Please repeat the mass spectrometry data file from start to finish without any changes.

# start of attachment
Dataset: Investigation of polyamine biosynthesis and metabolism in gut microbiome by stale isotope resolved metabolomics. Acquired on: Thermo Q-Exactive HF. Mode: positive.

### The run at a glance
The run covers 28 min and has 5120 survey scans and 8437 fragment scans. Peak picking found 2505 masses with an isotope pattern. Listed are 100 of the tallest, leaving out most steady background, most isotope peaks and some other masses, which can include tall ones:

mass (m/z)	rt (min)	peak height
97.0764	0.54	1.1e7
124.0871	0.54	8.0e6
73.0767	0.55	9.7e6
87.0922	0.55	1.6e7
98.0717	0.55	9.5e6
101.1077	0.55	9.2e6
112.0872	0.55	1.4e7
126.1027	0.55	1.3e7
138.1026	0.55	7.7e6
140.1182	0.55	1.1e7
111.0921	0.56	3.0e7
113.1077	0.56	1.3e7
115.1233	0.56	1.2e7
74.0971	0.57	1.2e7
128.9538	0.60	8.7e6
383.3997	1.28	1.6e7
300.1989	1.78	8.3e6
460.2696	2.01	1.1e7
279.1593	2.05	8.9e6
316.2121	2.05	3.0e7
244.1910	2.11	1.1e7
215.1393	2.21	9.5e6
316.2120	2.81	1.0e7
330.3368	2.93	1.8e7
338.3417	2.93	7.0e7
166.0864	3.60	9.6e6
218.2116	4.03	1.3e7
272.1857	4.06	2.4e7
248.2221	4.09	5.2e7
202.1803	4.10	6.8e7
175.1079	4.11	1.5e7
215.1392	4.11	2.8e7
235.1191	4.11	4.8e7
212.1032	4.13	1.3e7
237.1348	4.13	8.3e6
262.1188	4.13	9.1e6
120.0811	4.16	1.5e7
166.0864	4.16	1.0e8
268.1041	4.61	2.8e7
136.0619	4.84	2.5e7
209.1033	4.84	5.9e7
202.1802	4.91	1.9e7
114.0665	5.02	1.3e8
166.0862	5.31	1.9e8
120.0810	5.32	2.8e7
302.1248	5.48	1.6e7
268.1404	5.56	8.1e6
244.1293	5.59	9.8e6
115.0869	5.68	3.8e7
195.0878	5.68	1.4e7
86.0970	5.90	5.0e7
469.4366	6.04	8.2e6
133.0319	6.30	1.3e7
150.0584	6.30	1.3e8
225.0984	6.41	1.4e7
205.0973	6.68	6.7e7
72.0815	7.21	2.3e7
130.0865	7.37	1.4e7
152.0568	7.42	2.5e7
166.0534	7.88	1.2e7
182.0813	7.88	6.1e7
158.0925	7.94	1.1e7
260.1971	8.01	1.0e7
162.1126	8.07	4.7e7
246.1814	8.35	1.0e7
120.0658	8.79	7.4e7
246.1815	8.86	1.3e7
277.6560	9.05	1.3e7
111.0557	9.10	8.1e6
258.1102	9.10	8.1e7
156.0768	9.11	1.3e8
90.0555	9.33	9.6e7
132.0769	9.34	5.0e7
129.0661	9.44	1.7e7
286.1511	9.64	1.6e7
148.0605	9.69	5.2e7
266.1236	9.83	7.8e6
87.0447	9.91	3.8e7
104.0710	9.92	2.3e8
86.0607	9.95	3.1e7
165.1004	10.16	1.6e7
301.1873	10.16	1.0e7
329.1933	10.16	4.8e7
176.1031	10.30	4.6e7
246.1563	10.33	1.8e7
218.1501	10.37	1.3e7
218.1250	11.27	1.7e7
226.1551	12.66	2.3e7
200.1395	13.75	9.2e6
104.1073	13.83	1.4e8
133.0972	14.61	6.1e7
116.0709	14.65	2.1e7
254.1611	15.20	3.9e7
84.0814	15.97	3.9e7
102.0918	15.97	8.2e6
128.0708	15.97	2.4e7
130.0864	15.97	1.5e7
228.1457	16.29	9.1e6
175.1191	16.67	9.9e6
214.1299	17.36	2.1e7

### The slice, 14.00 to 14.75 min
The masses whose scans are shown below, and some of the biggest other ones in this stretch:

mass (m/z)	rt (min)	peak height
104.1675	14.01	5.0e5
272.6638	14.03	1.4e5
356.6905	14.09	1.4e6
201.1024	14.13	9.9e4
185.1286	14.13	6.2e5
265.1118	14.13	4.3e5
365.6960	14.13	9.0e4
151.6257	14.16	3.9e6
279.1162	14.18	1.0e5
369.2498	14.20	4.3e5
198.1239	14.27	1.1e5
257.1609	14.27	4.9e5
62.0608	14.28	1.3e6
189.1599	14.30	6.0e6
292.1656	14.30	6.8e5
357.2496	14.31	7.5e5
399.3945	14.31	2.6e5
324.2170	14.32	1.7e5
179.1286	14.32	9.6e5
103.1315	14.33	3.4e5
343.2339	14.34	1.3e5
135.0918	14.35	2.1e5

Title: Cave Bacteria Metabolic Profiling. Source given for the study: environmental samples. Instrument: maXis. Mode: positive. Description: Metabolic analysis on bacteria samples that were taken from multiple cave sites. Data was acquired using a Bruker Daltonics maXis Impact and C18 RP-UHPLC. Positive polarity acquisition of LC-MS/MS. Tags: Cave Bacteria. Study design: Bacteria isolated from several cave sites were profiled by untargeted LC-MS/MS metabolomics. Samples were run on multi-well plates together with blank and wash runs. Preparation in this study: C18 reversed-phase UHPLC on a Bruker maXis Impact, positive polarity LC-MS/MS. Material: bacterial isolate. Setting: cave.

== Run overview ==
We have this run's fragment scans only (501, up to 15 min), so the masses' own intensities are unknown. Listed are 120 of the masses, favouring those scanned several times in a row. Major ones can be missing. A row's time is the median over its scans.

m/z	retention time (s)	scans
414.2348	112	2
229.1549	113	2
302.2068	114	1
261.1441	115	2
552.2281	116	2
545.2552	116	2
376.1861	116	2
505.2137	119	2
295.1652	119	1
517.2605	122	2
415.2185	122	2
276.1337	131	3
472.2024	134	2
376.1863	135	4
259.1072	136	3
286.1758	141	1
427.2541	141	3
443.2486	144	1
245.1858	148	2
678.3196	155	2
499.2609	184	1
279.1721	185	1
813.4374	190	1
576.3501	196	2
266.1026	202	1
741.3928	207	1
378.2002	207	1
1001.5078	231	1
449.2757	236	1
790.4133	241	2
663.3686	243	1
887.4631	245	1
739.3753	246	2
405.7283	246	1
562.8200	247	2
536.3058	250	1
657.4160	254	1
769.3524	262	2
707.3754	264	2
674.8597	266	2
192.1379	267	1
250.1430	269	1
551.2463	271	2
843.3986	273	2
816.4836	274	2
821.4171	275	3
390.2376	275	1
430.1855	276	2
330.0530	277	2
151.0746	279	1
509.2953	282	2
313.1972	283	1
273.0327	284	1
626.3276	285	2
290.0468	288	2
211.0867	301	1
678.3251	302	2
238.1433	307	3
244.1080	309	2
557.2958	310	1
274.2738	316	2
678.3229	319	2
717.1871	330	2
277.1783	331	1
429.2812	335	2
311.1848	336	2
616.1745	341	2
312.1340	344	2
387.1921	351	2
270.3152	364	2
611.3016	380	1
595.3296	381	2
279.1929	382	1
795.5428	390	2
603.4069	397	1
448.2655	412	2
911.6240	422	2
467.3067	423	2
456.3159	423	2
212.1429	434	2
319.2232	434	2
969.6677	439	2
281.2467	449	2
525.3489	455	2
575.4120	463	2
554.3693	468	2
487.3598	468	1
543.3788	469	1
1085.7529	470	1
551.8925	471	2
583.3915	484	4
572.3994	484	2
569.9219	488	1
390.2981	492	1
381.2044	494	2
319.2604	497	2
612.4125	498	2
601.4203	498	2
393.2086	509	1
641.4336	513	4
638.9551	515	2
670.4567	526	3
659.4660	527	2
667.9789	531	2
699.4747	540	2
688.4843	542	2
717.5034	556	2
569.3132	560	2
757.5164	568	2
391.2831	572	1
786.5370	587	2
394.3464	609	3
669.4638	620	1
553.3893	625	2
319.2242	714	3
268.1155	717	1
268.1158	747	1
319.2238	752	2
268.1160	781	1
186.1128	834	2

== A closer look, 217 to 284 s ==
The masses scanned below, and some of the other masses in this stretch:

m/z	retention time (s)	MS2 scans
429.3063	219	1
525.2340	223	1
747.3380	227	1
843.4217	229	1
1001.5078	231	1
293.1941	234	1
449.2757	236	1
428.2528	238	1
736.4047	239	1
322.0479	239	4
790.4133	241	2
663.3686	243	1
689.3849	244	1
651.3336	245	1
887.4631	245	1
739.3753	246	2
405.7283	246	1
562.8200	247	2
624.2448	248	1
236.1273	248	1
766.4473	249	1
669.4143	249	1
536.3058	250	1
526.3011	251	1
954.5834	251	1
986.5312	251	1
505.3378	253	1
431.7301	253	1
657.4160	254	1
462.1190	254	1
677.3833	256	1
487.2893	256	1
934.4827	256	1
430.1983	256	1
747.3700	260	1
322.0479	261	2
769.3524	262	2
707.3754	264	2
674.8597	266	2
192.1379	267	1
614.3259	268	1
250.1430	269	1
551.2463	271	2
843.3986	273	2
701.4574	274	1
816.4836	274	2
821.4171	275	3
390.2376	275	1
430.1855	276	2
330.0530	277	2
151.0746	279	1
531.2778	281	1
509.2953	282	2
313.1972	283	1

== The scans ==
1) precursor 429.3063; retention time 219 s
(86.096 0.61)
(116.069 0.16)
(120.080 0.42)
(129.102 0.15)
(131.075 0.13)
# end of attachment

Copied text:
Dataset: Investigation of polyamine biosynthesis and metabolism in gut microbiome by stale isotope resolved metabolomics. Acquired on: Thermo Q-Exactive HF. Mode: positive.

### The run at a glance
The run covers 28 min and has 5120 survey scans and 8437 fragment scans. Peak picking found 2505 masses with an isotope pattern. Listed are 100 of the tallest, leaving out most steady background, most isotope peaks and some other masses, which can include tall ones:

mass (m/z)	rt (min)	peak height
97.0764	0.54	1.1e7
124.0871	0.54	8.0e6
73.0767	0.55	9.7e6
87.0922	0.55	1.6e7
98.0717	0.55	9.5e6
101.1077	0.55	9.2e6
112.0872	0.55	1.4e7
126.1027	0.55	1.3e7
138.1026	0.55	7.7e6
140.1182	0.55	1.1e7
111.0921	0.56	3.0e7
113.1077	0.56	1.3e7
115.1233	0.56	1.2e7
74.0971	0.57	1.2e7
128.9538	0.60	8.7e6
383.3997	1.28	1.6e7
300.1989	1.78	8.3e6
460.2696	2.01	1.1e7
279.1593	2.05	8.9e6
316.2121	2.05	3.0e7
244.1910	2.11	1.1e7
215.1393	2.21	9.5e6
316.2120	2.81	1.0e7
330.3368	2.93	1.8e7
338.3417	2.93	7.0e7
166.0864	3.60	9.6e6
218.2116	4.03	1.3e7
272.1857	4.06	2.4e7
248.2221	4.09	5.2e7
202.1803	4.10	6.8e7
175.1079	4.11	1.5e7
215.1392	4.11	2.8e7
235.1191	4.11	4.8e7
212.1032	4.13	1.3e7
237.1348	4.13	8.3e6
262.1188	4.13	9.1e6
120.0811	4.16	1.5e7
166.0864	4.16	1.0e8
268.1041	4.61	2.8e7
136.0619	4.84	2.5e7
209.1033	4.84	5.9e7
202.1802	4.91	1.9e7
114.0665	5.02	1.3e8
166.0862	5.31	1.9e8
120.0810	5.32	2.8e7
302.1248	5.48	1.6e7
268.1404	5.56	8.1e6
244.1293	5.59	9.8e6
115.0869	5.68	3.8e7
195.0878	5.68	1.4e7
86.0970	5.90	5.0e7
469.4366	6.04	8.2e6
133.0319	6.30	1.3e7
150.0584	6.30	1.3e8
225.0984	6.41	1.4e7
205.0973	6.68	6.7e7
72.0815	7.21	2.3e7
130.0865	7.37	1.4e7
152.0568	7.42	2.5e7
166.0534	7.88	1.2e7
182.0813	7.88	6.1e7
158.0925	7.94	1.1e7
260.1971	8.01	1.0e7
162.1126	8.07	4.7e7
246.1814	8.35	1.0e7
120.0658	8.79	7.4e7
246.1815	8.86	1.3e7
277.6560	9.05	1.3e7
111.0557	9.10	8.1e6
258.1102	9.10	8.1e7
156.0768	9.11	1.3e8
90.0555	9.33	9.6e7
132.0769	9.34	5.0e7
129.0661	9.44	1.7e7
286.1511	9.64	1.6e7
148.0605	9.69	5.2e7
266.1236	9.83	7.8e6
87.0447	9.91	3.8e7
104.0710	9.92	2.3e8
86.0607	9.95	3.1e7
165.1004	10.16	1.6e7
301.1873	10.16	1.0e7
329.1933	10.16	4.8e7
176.1031	10.30	4.6e7
246.1563	10.33	1.8e7
218.1501	10.37	1.3e7
218.1250	11.27	1.7e7
226.1551	12.66	2.3e7
200.1395	13.75	9.2e6
104.1073	13.83	1.4e8
133.0972	14.61	6.1e7
116.0709	14.65	2.1e7
254.1611	15.20	3.9e7
84.0814	15.97	3.9e7
102.0918	15.97	8.2e6
128.0708	15.97	2.4e7
130.0864	15.97	1.5e7
228.1457	16.29	9.1e6
175.1191	16.67	9.9e6
214.1299	17.36	2.1e7

### The slice, 14.00 to 14.75 min
The masses whose scans are shown below, and some of the biggest other ones in this stretch:

mass (m/z)	rt (min)	peak height
104.1675	14.01	5.0e5
272.6638	14.03	1.4e5
356.6905	14.09	1.4e6
201.1024	14.13	9.9e4
185.1286	14.13	6.2e5
265.1118	14.13	4.3e5
365.6960	14.13	9.0e4
151.6257	14.16	3.9e6
279.1162	14.18	1.0e5
369.2498	14.20	4.3e5
198.1239	14.27	1.1e5
257.1609	14.27	4.9e5
62.0608	14.28	1.3e6
189.1599	14.30	6.0e6
292.1656	14.30	6.8e5
357.2496	14.31	7.5e5
399.3945	14.31	2.6e5
324.2170	14.32	1.7e5
179.1286	14.32	9.6e5
103.1315	14.33	3.4e5
343.2339	14.34	1.3e5
135.0918	14.35	2.1e5

Title: Cave Bacteria Metabolic Profiling. Source given for the study: environmental samples. Instrument: maXis. Mode: positive. Description: Metabolic analysis on bacteria samples that were taken from multiple cave sites. Data was acquired using a Bruker Daltonics maXis Impact and C18 RP-UHPLC. Positive polarity acquisition of LC-MS/MS. Tags: Cave Bacteria. Study design: Bacteria isolated from several cave sites were profiled by untargeted LC-MS/MS metabolomics. Samples were run on multi-well plates together with blank and wash runs. Preparation in this study: C18 reversed-phase UHPLC on a Bruker maXis Impact, positive polarity LC-MS/MS. Material: bacterial isolate. Setting: cave.

== Run overview ==
We have this run's fragment scans only (501, up to 15 min), so the masses' own intensities are unknown. Listed are 120 of the masses, favouring those scanned several times in a row. Major ones can be missing. A row's time is the median over its scans.

m/z	retention time (s)	scans
414.2348	112	2
229.1549	113	2
302.2068	114	1
261.1441	115	2
552.2281	116	2
545.2552	116	2
376.1861	116	2
505.2137	119	2
295.1652	119	1
517.2605	122	2
415.2185	122	2
276.1337	131	3
472.2024	134	2
376.1863	135	4
259.1072	136	3
286.1758	141	1
427.2541	141	3
443.2486	144	1
245.1858	148	2
678.3196	155	2
499.2609	184	1
279.1721	185	1
813.4374	190	1
576.3501	196	2
266.1026	202	1
741.3928	207	1
378.2002	207	1
1001.5078	231	1
449.2757	236	1
790.4133	241	2
663.3686	243	1
887.4631	245	1
739.3753	246	2
405.7283	246	1
562.8200	247	2
536.3058	250	1
657.4160	254	1
769.3524	262	2
707.3754	264	2
674.8597	266	2
192.1379	267	1
250.1430	269	1
551.2463	271	2
843.3986	273	2
816.4836	274	2
821.4171	275	3
390.2376	275	1
430.1855	276	2
330.0530	277	2
151.0746	279	1
509.2953	282	2
313.1972	283	1
273.0327	284	1
626.3276	285	2
290.0468	288	2
211.0867	301	1
678.3251	302	2
238.1433	307	3
244.1080	309	2
557.2958	310	1
274.2738	316	2
678.3229	319	2
717.1871	330	2
277.1783	331	1
429.2812	335	2
311.1848	336	2
616.1745	341	2
312.1340	344	2
387.1921	351	2
270.3152	364	2
611.3016	380	1
595.3296	381	2
279.1929	382	1
795.5428	390	2
603.4069	397	1
448.2655	412	2
911.6240	422	2
467.3067	423	2
456.3159	423	2
212.1429	434	2
319.2232	434	2
969.6677	439	2
281.2467	449	2
525.3489	455	2
575.4120	463	2
554.3693	468	2
487.3598	468	1
543.3788	469	1
1085.7529	470	1
551.8925	471	2
583.3915	484	4
572.3994	484	2
569.9219	488	1
390.2981	492	1
381.2044	494	2
319.2604	497	2
612.4125	498	2
601.4203	498	2
393.2086	509	1
641.4336	513	4
638.9551	515	2
670.4567	526	3
659.4660	527	2
667.9789	531	2
699.4747	540	2
688.4843	542	2
717.5034	556	2
569.3132	560	2
757.5164	568	2
391.2831	572	1
786.5370	587	2
394.3464	609	3
669.4638	620	1
553.3893	625	2
319.2242	714	3
268.1155	717	1
268.1158	747	1
319.2238	752	2
268.1160	781	1
186.1128	834	2

== A closer look, 217 to 284 s ==
The masses scanned below, and some of the other masses in this stretch:

m/z	retention time (s)	MS2 scans
429.3063	219	1
525.2340	223	1
747.3380	227	1
843.4217	229	1
1001.5078	231	1
293.1941	234	1
449.2757	236	1
428.2528	238	1
736.4047	239	1
322.0479	239	4
790.4133	241	2
663.3686	243	1
689.3849	244	1
651.3336	245	1
887.4631	245	1
739.3753	246	2
405.7283	246	1
562.8200	247	2
624.2448	248	1
236.1273	248	1
766.4473	249	1
669.4143	249	1
536.3058	250	1
526.3011	251	1
954.5834	251	1
986.5312	251	1
505.3378	253	1
431.7301	253	1
657.4160	254	1
462.1190	254	1
677.3833	256	1
487.2893	256	1
934.4827	256	1
430.1983	256	1
747.3700	260	1
322.0479	261	2
769.3524	262	2
707.3754	264	2
674.8597	266	2
192.1379	267	1
614.3259	268	1
250.1430	269	1
551.2463	271	2
843.3986	273	2
701.4574	274	1
816.4836	274	2
821.4171	275	3
390.2376	275	1
430.1855	276	2
330.0530	277	2
151.0746	279	1
531.2778	281	1
509.2953	282	2
313.1972	283	1

== The scans ==
1) precursor 429.3063; retention time 219 s
(86.096 0.61)
(116.069 0.16)
(120.080 0.42)
(129.102 0.15)
(131.075 0.13)